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The Customer Is Always Right

I have never much liked the saying, "The customer is always right." I think it should be worded something like, "You always must keep the customer happy and ecstatic." Certainly, we have to have a customer focus, but I think it can be argued that customers don't always know what they want. I'm sure that if Bill Gates had listened to his original customers, his operating software would do little more than function as a calculator and electronic typewriter.

As cow-calf producers, we have to keep our primary customers, the feedyards, happy. We know they want cattle that remain healthy, gain and convert feed efficiently, and increasingly hang a desirable carcass in terms of quality and yield grade. They are great at setting some targets, but they are often not the people to listen to on how to get there. I'm not knocking the feedyard industry, but they don't spend a lot of time taking advice from the packing industry on how to properly feed a steer to its ideal compositional endpoint.

I had one of those experiences recently with my Hotmail e-mail account. I realized just how insignificant I was to their business, and just how inflexible and anti-customer a bureaucratic corporation can be. They made it abundantly clear they didn't need my business.

As cow-calf producers, we find ourselves in a similar boat, and we simply do not have the numbers to matter. The feeding and packing industry are consolidated enough that we don't have many options. The lesson -- we must follow their rules, meet at least their minimal standards, and understand that creating value is not only our responsibility but our charge.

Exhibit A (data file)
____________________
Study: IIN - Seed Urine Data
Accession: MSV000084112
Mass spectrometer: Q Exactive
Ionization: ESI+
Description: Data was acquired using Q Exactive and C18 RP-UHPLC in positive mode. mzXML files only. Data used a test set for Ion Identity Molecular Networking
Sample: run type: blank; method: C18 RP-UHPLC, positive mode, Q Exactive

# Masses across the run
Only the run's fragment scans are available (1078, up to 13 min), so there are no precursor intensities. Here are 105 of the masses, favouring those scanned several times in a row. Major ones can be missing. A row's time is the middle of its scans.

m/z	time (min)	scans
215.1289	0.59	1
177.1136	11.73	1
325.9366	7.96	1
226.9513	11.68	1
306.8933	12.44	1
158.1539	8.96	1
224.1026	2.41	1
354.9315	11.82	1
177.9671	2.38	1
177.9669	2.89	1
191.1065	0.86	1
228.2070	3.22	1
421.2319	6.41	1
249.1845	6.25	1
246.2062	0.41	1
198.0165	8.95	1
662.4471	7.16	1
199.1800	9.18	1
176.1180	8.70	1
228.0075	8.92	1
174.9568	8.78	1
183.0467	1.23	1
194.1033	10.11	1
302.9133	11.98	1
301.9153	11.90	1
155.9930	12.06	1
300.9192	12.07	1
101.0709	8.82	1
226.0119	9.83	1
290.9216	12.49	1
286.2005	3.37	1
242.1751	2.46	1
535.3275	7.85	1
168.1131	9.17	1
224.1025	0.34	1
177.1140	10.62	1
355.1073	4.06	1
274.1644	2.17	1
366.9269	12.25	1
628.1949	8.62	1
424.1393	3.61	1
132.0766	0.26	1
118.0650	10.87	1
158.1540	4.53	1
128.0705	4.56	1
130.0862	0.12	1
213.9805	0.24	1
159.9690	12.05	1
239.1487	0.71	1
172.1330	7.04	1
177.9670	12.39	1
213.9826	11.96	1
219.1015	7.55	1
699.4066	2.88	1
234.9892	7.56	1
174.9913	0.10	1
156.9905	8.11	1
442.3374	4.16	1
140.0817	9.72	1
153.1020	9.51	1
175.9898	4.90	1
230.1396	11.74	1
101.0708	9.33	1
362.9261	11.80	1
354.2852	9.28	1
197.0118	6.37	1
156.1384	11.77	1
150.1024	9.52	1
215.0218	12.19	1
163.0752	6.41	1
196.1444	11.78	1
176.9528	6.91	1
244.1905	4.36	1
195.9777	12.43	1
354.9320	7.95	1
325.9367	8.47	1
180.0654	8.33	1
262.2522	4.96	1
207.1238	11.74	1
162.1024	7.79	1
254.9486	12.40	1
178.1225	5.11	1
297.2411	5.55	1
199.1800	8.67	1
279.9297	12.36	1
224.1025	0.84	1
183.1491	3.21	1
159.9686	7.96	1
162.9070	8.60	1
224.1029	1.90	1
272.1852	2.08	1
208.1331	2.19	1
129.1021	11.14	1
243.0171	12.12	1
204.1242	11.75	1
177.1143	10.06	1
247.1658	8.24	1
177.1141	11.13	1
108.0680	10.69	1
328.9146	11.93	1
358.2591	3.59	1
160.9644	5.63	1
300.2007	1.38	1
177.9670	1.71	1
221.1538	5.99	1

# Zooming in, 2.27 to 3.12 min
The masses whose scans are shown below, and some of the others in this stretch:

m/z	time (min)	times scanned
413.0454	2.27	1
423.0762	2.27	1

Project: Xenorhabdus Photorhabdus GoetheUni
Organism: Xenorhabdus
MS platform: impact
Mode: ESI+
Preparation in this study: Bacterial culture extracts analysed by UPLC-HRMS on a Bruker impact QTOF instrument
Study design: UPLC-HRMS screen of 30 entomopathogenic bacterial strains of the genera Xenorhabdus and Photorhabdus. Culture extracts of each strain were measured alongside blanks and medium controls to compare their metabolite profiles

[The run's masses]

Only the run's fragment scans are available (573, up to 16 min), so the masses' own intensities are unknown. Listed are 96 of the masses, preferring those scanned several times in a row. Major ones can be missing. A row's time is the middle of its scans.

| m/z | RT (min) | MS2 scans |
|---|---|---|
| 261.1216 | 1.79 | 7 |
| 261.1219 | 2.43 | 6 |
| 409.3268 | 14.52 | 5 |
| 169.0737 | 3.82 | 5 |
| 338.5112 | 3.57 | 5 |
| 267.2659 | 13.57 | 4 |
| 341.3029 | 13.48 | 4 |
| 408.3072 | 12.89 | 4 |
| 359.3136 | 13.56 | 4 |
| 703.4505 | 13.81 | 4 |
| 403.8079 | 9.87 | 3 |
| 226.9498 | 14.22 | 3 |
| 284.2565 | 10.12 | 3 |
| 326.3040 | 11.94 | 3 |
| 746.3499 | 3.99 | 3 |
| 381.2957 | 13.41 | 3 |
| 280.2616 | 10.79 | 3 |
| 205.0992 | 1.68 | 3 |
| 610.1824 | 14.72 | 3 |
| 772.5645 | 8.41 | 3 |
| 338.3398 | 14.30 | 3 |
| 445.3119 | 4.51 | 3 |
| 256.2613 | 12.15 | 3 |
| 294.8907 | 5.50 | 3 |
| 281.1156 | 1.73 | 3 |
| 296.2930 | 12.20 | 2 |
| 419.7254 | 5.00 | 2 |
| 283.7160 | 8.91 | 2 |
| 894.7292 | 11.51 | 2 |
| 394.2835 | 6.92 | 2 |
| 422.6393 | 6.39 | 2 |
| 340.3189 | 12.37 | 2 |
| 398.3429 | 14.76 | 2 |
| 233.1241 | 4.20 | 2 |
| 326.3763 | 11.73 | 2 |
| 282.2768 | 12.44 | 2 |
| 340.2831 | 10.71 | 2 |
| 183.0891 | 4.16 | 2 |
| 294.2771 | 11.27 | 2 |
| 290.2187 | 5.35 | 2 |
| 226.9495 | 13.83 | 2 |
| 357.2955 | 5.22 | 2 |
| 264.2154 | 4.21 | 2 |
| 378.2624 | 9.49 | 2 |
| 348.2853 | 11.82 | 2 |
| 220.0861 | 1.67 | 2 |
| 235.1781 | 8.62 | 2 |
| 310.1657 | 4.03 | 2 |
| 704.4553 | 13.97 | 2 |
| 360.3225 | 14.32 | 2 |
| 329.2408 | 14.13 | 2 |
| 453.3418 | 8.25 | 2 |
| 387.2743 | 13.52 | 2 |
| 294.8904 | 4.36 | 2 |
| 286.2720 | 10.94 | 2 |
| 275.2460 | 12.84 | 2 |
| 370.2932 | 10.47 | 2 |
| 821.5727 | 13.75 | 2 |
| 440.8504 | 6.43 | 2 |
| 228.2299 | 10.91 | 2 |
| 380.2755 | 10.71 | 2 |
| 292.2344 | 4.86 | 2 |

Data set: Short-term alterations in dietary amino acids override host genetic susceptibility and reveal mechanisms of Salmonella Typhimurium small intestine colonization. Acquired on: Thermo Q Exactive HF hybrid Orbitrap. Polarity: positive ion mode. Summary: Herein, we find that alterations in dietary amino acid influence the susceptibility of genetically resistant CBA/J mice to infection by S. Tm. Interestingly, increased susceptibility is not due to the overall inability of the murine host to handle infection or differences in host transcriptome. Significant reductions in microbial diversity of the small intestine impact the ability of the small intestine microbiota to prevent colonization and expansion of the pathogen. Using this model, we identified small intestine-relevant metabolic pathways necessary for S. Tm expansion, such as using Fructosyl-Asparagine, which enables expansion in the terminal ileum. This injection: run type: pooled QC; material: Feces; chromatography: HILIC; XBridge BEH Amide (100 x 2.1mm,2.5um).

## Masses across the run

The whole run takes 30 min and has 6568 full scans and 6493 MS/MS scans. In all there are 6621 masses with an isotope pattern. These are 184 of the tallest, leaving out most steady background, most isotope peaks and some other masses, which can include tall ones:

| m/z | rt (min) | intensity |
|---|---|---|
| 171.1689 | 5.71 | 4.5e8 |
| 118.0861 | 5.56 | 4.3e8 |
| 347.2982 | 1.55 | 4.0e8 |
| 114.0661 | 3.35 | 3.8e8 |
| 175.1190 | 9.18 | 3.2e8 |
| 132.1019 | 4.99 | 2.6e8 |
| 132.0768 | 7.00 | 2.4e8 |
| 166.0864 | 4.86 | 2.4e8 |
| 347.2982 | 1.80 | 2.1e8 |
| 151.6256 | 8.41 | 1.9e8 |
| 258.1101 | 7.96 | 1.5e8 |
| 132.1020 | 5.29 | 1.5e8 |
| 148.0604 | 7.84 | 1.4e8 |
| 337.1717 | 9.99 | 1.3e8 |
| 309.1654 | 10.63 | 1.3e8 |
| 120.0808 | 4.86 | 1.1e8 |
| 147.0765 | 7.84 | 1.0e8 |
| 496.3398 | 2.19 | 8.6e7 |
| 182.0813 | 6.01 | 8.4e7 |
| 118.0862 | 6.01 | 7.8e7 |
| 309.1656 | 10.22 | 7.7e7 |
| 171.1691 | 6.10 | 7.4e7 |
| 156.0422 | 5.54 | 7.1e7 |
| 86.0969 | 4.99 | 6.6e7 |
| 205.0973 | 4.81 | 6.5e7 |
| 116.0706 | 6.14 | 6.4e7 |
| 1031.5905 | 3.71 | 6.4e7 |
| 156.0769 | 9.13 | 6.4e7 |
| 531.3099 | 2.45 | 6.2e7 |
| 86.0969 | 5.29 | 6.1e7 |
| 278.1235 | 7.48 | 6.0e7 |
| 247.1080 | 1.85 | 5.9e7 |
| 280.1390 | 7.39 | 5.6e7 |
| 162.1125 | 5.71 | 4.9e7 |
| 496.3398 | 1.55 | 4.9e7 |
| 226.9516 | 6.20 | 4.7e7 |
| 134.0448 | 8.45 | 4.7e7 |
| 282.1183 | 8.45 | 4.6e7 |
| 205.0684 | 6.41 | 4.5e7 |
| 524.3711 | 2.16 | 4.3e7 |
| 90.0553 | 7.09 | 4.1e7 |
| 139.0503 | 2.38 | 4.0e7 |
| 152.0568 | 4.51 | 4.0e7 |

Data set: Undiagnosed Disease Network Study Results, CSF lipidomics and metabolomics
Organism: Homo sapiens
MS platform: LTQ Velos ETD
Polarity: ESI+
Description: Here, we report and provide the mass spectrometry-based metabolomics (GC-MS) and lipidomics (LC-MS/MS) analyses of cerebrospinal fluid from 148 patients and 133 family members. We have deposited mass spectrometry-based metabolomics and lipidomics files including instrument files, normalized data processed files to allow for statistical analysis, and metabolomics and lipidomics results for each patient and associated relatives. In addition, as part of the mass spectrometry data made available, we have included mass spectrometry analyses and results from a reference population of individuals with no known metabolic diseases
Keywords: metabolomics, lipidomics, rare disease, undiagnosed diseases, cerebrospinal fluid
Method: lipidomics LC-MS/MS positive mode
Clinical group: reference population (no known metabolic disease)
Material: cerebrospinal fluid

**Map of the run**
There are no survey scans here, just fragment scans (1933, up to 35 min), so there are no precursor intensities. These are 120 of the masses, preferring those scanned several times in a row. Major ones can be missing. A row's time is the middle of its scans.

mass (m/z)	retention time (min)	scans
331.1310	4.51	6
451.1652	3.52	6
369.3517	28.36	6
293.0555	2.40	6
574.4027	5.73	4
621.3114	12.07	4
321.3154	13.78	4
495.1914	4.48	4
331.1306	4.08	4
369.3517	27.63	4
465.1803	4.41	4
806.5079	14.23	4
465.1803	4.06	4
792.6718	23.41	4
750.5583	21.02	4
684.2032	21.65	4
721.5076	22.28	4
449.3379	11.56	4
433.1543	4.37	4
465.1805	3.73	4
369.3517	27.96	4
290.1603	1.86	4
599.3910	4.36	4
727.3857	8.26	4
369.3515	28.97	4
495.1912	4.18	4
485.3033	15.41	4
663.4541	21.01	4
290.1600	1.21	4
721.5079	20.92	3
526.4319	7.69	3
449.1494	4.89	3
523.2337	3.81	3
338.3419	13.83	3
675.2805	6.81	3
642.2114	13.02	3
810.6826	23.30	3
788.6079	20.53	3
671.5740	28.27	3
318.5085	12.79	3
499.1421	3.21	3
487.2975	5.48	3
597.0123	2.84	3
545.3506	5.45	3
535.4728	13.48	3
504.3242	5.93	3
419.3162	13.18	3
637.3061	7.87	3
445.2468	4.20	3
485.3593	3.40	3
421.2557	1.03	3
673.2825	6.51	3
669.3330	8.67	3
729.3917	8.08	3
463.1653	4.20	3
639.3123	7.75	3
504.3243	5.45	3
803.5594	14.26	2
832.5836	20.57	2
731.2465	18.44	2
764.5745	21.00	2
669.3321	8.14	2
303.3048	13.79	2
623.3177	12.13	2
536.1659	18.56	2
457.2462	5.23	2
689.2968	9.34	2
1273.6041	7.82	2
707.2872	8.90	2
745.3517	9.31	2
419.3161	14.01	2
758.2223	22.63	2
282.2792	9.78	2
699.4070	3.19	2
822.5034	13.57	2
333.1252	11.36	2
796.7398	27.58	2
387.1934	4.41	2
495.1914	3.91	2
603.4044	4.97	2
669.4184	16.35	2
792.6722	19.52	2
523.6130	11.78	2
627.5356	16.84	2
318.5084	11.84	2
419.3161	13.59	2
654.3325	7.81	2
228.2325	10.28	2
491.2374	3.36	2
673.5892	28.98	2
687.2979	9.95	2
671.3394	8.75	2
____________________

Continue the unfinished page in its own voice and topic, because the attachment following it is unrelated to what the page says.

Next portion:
I was amazed after my little e-mail fiasco at how many companies wanted my business -- and had a product quite a bit better. Sometimes we are guilty of getting caught up in using the commodity marketplace because it is so ubiquitous and easy to access, and not looking for better opportunities.

The customer is not always right, he is often wrong, and he often doesn't know the potential of your product or what your product can do to make them more money. We should always strive to keep our customer happy, but our focus should simply be on creating more value and finding the customer that can appreciate that value.

Always make sure you are exceeding the wishes of your customer, but long-term success is creating value in a product that your customer may not have even have thought of. -- Troy Marshall